Saturday, September 14, 2013

Fifty Years Ago This Week - 9/16/63 to 9/22/63

The Coosa Valley Fair kicked off a week-long run on Monday, September 16th. The West Rome Band presented a concert at the fairgrounds on Thursday, September 19th. Other fair events included a judo show every afternoon, a newspaperboy tossing contest on Friday, September 20th (I presume that newspaperboys were tossing papers, rather than people tossing newspaperboys), a skydiving exhibition on Friday, September 20th, and an amateur talent contest on Saturday, September 21st. The big event, of course, was the Miss Coosa Valley Fair Contest, which had semifinals on Monday, Tuesday, and Wednesday, with the winner announced on Thursday, September 19th; alas, the winner was Linda Shipp from Paulding County rather than a West Rome chieftain.

The Chieftains headed to Chattanooga to confront McCallie High on Friday, September 20th. West Rome held a morning pep rally at 10:30 AM Friday, but the exuberance of the student body wasn't enough to inspire the team to victory. Alas, West Rome lost the game 7-0, although Coach Paul Kennedy said that Chris Warren "played the best game of his career."

The West Rome Student Council elected its officers in mid-September. Homeroom representatives included Marion Edge, Dennis Greer, and Beverly Pegg (seniors); Glenda Carlson, Jack Gibson, Chris Lawler, Dick Sapp, and Judy Whitaker (juniors); Phil Jenkins, Jane Cox, Ricky House, Cindy Lattimer, Ronnie Parker, & Becky Wood (sophomores); Allen Brigham, Tom Hill, Donna mayne, Tommy Sappe, and Susan Sprayberry (freshmen); and Gail Cole, Lee Davenport, Vickie Horton, Carol Halloway, and Pam Williams (eighth grade). Tim Key was elected as president of the group; other officers included Zeke Dawson, vice-president; Jerry Coalson, secretary; and Len Willingham, treasurer.

The Future Teachers of America also elected their officers. Jackie Lupo was chosen as president of the group; other officers included Judi Burns (vice-president), Tina Edge & Barbara Keith (secretaries), Alfred Fletcher (parliamentarian), and Donna Brock (historian).

Shorter Avenue's long-awaited expansion and resurfacing was finally on the calendar, according to a mid-September announcement. This included the addition of curbs and gutters and four lanes for traffic from Burnett Ferry Road to Huffacre road and slightly beyond. The article pointed out that, because of West Rome's rapid growth, Shorter Avenue had become the heaviest traveled street in Rome, with traffic doubling between 1955 and 1963.

Piggly Wiggly had a giant-size box of Tide detergent for 49¢, bananas for 9¢ a pound, and smoked ham for 39¢ a pound. Kroger offered canned biscuits for a nickel a can, Spotlight coffee for 49¢ a pound, and a six-ounce package of luncheon meat for a quarter. A&P had Cap'n John's frozen fish sticks for 49¢ for a one-pound box, Armour chili with beans for a quarter, and Allgood bacon for 49¢ a pound. Couch's had Bama apple jelly (still a favorite of mine after all these years!) for a quarter for a 16 ounce jar that could be used as a drinking glass once you'd eaten all the jelly! Other Couch's offerings included ground beef for 39¢ a pound and roasting chickens for 29¢ a pound.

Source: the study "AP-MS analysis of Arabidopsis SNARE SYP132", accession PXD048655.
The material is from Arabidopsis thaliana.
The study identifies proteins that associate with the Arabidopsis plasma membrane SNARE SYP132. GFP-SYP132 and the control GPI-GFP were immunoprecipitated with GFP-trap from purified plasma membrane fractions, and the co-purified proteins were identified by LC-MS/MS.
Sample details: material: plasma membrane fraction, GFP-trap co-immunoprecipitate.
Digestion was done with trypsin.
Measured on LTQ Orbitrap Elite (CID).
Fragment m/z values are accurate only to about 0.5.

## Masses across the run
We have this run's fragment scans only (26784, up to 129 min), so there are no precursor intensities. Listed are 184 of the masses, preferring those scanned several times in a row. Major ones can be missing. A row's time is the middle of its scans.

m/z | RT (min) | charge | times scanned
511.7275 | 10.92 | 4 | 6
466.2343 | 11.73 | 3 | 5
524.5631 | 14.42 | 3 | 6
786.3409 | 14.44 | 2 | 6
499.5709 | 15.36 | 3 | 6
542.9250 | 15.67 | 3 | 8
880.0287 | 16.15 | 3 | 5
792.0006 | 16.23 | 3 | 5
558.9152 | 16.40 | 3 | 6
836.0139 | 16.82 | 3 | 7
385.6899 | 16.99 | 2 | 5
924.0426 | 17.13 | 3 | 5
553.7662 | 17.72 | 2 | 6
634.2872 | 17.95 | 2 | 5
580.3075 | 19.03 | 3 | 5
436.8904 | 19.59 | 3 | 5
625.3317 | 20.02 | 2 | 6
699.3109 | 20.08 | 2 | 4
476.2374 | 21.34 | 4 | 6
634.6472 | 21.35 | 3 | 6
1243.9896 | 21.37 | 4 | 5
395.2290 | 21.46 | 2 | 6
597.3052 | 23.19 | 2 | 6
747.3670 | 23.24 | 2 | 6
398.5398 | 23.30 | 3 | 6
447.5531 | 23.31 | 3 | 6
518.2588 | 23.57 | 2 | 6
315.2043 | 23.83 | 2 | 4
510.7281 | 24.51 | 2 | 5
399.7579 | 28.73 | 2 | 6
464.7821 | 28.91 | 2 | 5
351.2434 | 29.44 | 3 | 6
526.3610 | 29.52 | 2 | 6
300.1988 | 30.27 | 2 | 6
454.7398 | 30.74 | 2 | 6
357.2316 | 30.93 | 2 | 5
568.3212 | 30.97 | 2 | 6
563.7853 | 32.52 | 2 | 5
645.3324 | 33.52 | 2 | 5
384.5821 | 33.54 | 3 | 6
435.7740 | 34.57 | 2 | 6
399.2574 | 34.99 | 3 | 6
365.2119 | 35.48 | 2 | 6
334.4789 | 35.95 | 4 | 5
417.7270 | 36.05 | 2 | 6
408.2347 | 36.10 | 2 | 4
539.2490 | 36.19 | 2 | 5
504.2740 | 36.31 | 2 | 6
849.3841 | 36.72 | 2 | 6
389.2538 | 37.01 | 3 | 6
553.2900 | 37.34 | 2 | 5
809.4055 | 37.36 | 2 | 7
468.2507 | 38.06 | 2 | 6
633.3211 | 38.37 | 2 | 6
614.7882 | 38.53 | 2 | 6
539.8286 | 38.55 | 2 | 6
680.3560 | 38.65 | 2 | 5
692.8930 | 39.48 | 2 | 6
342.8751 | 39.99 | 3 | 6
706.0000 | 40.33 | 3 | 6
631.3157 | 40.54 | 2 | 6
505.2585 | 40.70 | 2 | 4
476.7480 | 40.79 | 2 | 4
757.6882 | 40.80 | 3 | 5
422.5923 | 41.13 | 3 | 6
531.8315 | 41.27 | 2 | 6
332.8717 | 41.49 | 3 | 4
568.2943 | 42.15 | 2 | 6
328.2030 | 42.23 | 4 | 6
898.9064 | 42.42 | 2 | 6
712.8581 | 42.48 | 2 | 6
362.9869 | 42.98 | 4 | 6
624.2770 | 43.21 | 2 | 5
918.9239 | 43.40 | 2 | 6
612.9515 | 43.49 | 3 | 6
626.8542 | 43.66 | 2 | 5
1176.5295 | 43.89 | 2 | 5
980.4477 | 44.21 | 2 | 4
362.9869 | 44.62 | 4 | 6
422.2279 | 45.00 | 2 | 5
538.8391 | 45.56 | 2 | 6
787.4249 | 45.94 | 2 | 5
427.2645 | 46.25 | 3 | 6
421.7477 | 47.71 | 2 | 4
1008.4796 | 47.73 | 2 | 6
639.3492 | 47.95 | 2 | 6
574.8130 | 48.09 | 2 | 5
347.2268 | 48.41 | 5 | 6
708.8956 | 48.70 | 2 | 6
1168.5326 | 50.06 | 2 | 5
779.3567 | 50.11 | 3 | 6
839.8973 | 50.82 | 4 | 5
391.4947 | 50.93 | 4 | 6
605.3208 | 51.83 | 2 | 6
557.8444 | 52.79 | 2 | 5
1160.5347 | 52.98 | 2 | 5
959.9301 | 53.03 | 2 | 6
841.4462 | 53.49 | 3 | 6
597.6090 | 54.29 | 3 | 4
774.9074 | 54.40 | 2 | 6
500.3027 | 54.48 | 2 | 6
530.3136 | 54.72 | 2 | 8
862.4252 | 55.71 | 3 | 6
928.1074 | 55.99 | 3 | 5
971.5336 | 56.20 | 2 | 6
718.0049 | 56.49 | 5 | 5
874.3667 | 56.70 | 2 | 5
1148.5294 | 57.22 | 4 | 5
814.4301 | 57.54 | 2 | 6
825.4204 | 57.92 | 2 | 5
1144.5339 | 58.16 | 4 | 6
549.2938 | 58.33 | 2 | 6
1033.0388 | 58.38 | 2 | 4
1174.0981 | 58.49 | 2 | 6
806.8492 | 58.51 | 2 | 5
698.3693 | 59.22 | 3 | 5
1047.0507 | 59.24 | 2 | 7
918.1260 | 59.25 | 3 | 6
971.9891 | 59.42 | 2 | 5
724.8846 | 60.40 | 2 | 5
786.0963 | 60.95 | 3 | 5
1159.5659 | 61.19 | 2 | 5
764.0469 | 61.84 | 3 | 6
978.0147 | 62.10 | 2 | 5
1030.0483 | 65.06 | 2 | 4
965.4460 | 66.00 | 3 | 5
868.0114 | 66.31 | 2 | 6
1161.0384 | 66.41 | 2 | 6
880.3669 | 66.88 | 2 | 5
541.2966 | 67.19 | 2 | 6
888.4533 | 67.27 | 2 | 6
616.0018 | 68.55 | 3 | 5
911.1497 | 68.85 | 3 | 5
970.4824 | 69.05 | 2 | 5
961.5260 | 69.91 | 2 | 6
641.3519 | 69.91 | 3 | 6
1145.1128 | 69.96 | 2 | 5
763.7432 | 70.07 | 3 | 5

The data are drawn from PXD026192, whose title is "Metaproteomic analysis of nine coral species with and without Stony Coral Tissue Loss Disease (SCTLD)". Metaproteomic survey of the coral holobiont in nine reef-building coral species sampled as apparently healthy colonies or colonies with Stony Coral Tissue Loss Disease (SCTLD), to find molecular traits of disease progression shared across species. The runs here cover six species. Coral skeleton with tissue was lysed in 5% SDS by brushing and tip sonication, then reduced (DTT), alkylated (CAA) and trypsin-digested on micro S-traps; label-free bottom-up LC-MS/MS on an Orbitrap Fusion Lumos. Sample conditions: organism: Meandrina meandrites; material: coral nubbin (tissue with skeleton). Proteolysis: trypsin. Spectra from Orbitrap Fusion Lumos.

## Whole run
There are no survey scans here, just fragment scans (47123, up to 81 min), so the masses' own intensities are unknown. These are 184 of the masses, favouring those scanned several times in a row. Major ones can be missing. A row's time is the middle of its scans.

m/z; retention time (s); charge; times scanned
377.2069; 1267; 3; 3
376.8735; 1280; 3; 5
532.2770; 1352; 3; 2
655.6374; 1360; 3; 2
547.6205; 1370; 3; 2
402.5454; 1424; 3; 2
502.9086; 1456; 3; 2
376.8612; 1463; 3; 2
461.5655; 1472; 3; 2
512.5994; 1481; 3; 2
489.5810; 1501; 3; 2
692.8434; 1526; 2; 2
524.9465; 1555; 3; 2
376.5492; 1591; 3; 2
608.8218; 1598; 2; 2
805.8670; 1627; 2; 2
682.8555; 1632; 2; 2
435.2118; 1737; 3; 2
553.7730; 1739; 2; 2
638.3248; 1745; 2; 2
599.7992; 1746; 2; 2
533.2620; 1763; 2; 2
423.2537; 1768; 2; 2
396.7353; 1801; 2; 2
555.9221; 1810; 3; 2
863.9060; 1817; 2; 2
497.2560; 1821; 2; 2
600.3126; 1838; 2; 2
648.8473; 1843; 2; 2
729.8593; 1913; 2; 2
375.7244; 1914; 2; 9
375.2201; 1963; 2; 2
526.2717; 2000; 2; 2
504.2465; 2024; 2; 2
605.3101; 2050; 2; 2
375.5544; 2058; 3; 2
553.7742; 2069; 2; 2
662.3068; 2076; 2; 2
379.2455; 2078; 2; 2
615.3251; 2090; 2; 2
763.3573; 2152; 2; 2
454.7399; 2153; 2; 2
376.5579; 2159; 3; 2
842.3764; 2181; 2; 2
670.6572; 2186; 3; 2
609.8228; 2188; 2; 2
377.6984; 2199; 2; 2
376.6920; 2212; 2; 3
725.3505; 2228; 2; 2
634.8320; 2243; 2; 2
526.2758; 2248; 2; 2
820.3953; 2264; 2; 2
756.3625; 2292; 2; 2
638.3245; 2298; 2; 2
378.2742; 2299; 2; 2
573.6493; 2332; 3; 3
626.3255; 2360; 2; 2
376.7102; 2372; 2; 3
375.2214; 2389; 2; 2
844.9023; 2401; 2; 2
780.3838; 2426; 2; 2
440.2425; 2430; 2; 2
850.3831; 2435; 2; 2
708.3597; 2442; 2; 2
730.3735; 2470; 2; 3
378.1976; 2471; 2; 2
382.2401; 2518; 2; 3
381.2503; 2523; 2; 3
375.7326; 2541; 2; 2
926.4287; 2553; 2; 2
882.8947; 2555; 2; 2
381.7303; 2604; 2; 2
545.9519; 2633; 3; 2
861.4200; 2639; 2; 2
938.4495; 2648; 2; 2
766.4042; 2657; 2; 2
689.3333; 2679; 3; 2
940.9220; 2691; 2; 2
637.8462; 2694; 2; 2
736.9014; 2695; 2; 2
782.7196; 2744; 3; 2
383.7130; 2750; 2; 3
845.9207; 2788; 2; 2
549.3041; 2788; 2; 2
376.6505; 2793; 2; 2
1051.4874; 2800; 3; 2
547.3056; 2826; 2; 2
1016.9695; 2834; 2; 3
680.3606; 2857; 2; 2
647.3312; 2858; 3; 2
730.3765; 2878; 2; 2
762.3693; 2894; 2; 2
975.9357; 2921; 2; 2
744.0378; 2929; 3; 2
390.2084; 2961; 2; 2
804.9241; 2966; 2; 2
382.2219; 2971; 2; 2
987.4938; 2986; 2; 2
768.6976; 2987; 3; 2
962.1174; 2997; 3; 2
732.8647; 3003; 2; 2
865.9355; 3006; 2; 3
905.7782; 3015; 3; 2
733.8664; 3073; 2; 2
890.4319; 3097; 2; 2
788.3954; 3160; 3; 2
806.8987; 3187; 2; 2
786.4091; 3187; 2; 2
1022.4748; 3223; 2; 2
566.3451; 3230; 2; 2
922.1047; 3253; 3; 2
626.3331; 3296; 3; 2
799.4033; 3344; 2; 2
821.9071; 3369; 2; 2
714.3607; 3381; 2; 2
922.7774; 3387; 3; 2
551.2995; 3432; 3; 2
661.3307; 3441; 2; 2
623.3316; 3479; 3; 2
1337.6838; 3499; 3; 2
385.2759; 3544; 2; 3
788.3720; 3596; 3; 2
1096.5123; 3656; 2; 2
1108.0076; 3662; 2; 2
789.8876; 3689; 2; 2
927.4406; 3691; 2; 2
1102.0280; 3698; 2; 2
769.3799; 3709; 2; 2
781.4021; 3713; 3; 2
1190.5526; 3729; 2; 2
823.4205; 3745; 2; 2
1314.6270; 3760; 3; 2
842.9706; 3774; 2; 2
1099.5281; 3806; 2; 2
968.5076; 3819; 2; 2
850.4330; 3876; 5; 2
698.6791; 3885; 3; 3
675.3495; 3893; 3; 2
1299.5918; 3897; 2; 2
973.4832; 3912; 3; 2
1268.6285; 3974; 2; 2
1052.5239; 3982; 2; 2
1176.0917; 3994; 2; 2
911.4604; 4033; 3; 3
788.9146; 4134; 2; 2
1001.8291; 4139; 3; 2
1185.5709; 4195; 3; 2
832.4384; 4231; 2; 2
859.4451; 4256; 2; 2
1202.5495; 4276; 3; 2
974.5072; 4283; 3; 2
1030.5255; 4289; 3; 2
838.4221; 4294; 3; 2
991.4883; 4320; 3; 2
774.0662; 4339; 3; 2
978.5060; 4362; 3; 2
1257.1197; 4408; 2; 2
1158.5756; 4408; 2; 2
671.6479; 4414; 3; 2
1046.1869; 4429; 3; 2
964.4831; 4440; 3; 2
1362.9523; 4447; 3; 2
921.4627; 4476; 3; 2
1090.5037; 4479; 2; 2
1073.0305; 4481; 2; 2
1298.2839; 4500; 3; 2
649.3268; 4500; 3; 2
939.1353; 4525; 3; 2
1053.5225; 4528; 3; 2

Women looking for a fur coat could get one for $16.88 at Penney's if they weren't too particular about the type of fur. Penney's was offering a mid-length raccoon coat for that price. Sears, meanwhile, brought back their popular British Enfield Mark IV Rifles for only $17.88 each, in case you felt like hunting your own raccoon instead...

Moviegoers looking for something to watch in the first half of the week could choose from Donovan's Reef (with John Wayne) at the DeSoto, Hootenanny Hoot (with Johnny Cash and other performers) at the First Avenue, and Love Come Back (with Rock Hudson, Doris Day, and Tony Randall) at the West Rome Drive-In. The weekend brought Spencer's Mountain to the DeSoto, while Irma La Douce returned to the First Avenue (you'd think that, with so few screens and so many movies, the theaters wouldn't have brought back so many old movies that had already run repeatedly). The Lonely and the Brave (with Kirk Douglas) and The Gentle Touch (with Brenda Lee) were showing at the West Rome Drive-In.

The number one song this week in 1963 was "Blue Velvet" by Bobby Vinton. Other top ten hits included "Sally Go 'Round the roses" by the Jaynetts (#2); "Be My Baby" by the Ronettes (#3); "Heat Wave" by Martha and the Vandellas (#4); "My Boyfriend's Back" by the Angels (#5); "Then He Kissed Me" by the Crystals (#6); "Wonderful! Wonderful" by the Tymes (#7); "Mickey's Monkey" by Major Lance (#8); "Cry Baby" by Garnet Mimms & the Enchanters (#9); and "If I Had a Hammer" by Trini Lopez (#10).

1 comment:

Ro Moore said...

I look forward to this every time you post one! It paints an image for me of what my family was doing at the time. Thank you for the snapshots of life in Georgia over time!